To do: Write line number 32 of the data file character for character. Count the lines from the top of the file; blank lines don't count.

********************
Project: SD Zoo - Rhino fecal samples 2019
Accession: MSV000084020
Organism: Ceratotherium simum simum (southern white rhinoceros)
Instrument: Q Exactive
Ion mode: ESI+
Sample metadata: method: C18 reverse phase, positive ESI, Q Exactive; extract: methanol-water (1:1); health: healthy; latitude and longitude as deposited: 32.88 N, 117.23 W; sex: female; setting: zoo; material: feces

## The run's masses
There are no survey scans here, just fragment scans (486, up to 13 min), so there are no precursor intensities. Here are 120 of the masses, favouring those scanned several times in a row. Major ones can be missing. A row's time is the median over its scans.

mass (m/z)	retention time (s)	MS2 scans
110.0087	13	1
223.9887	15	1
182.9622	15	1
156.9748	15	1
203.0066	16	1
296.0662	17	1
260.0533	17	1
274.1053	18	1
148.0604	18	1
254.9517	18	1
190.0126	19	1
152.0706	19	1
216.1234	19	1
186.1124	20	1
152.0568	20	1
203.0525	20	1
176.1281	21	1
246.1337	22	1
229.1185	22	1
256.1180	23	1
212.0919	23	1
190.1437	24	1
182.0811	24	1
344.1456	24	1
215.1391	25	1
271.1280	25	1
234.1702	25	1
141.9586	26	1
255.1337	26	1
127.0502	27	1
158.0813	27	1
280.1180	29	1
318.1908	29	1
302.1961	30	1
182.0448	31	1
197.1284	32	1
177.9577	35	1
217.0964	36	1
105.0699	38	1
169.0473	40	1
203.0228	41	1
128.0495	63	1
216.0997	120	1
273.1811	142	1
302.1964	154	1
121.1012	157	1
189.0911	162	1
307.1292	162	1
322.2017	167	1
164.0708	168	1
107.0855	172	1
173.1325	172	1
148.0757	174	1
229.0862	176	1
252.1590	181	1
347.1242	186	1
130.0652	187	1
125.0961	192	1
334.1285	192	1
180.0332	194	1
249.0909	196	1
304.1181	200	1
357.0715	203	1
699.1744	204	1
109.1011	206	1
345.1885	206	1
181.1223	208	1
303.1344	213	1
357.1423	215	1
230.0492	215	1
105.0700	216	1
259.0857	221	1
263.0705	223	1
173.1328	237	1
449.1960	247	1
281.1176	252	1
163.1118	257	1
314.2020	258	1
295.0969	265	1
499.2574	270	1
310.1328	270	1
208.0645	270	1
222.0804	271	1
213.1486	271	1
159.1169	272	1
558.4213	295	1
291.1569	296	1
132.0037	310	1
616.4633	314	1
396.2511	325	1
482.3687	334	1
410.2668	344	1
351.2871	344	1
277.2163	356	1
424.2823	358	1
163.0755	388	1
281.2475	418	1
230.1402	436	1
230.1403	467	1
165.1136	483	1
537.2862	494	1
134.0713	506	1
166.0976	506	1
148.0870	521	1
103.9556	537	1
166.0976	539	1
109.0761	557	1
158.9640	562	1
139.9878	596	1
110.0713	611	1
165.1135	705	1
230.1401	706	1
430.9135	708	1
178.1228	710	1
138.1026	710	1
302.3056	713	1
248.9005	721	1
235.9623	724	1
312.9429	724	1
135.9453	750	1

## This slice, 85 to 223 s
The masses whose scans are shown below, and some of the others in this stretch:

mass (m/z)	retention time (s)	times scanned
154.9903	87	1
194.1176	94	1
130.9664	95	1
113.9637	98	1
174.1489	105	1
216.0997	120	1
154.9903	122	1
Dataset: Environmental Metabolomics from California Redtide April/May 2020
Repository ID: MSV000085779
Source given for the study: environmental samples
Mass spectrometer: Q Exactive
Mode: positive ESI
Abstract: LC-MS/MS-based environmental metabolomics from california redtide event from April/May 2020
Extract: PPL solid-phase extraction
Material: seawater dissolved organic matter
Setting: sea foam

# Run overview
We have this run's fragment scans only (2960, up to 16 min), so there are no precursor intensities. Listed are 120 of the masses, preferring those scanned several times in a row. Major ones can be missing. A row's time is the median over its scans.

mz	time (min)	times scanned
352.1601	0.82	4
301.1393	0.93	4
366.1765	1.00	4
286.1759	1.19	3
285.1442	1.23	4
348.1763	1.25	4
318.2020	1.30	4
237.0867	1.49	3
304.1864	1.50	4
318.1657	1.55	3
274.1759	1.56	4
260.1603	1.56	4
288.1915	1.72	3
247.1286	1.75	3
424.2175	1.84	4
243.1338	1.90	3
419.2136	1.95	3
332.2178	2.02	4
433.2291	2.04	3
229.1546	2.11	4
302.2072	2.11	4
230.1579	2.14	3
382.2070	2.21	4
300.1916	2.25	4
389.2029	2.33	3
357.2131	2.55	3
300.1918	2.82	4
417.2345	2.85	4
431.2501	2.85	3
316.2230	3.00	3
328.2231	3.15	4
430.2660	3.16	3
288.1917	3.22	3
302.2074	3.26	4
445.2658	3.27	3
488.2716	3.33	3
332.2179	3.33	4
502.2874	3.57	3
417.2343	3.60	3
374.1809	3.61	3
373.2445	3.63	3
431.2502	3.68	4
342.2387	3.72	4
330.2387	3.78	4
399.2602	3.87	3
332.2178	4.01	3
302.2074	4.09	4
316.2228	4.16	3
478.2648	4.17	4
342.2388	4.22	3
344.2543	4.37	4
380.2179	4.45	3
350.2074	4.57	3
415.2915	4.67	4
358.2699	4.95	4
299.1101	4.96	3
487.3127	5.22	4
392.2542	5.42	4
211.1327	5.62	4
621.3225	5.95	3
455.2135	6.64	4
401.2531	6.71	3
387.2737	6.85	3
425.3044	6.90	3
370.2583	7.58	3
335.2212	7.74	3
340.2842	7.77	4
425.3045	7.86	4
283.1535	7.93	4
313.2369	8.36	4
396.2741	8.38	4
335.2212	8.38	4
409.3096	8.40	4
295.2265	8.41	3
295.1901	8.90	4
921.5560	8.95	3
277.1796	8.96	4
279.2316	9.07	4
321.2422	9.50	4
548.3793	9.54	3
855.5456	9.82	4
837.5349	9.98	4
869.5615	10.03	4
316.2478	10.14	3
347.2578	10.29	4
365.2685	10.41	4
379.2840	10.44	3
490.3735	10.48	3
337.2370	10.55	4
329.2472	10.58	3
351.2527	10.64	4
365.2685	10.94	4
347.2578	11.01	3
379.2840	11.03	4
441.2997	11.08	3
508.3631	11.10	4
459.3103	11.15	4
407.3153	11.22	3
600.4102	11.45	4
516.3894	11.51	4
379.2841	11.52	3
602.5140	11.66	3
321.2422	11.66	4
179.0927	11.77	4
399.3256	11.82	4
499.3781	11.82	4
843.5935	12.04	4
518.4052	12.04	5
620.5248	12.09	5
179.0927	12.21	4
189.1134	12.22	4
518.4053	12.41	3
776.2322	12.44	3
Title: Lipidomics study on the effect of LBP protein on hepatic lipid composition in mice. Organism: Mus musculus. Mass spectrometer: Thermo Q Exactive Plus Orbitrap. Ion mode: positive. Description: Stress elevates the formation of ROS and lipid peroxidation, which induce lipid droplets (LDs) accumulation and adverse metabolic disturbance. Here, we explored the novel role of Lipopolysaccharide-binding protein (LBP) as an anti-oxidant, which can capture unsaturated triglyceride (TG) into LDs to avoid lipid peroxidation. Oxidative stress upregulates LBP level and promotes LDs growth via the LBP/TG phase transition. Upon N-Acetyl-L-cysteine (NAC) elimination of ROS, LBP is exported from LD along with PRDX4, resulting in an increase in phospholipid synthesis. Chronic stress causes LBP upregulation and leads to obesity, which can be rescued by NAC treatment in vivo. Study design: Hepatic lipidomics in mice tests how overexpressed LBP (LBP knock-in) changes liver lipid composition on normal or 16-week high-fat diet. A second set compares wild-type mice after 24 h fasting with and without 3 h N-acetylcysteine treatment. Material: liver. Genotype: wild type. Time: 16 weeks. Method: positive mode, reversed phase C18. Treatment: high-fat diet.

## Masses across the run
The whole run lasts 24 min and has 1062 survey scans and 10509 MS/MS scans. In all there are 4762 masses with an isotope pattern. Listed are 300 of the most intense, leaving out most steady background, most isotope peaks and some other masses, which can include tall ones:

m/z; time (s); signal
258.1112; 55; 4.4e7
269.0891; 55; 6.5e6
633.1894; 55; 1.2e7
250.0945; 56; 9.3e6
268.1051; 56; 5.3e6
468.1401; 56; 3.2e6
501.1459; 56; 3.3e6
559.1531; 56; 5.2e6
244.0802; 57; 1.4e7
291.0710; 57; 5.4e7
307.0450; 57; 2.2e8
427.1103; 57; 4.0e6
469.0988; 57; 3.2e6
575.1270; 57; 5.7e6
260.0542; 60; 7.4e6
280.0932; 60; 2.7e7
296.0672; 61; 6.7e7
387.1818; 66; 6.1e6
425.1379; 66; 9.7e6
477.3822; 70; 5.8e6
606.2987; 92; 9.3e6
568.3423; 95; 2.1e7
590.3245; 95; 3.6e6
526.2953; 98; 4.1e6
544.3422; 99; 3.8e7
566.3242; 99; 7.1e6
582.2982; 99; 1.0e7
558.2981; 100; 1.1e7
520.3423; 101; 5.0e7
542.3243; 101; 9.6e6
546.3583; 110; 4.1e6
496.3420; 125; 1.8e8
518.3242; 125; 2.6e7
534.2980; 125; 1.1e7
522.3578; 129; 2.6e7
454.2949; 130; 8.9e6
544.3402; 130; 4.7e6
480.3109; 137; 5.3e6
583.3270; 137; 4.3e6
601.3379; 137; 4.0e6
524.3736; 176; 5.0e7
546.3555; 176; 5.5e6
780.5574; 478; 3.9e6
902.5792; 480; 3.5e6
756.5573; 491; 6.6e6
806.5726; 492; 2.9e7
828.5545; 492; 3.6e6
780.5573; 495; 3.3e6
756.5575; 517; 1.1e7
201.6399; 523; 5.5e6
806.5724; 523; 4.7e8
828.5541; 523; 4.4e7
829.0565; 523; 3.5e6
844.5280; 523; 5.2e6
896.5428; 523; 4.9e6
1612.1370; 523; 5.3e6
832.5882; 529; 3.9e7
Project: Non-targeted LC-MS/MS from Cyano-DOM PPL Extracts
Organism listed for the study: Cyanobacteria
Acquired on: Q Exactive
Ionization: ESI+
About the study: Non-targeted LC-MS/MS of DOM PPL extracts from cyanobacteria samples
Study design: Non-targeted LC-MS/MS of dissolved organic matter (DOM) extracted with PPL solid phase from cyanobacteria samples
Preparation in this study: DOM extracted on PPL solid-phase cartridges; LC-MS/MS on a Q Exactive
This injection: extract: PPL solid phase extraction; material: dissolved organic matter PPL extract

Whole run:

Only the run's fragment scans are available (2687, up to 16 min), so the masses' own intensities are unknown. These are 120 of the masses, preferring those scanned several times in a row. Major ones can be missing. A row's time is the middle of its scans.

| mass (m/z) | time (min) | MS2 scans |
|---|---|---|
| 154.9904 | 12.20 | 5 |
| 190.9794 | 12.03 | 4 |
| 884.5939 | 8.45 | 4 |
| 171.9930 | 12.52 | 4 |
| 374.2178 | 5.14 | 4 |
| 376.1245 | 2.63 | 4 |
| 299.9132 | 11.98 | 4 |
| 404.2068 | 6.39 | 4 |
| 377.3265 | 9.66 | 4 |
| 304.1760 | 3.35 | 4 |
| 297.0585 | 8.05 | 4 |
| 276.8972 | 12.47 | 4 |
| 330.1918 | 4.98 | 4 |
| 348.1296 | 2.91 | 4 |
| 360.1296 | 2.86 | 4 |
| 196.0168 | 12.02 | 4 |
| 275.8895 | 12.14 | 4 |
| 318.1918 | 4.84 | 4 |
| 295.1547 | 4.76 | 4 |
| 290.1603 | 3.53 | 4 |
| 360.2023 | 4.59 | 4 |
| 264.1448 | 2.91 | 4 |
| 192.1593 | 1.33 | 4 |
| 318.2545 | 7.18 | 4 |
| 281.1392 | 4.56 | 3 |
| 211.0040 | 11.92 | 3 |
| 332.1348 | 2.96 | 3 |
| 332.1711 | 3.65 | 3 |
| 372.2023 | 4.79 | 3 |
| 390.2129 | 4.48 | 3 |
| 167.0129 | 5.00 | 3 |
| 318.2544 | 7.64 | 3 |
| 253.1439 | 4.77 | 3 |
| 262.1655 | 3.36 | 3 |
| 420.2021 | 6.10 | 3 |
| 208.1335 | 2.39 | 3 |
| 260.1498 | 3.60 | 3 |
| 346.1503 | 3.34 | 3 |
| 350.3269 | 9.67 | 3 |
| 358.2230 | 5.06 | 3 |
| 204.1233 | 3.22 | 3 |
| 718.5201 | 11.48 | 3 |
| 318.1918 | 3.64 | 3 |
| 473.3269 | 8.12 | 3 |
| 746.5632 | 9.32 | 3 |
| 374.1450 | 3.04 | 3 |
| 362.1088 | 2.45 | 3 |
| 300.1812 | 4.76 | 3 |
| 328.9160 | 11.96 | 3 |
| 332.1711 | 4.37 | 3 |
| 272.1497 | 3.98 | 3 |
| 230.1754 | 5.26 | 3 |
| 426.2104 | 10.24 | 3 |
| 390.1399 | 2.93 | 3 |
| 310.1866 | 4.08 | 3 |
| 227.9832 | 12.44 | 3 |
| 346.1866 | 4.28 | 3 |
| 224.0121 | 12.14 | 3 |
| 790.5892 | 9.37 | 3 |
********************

182.0811	24	1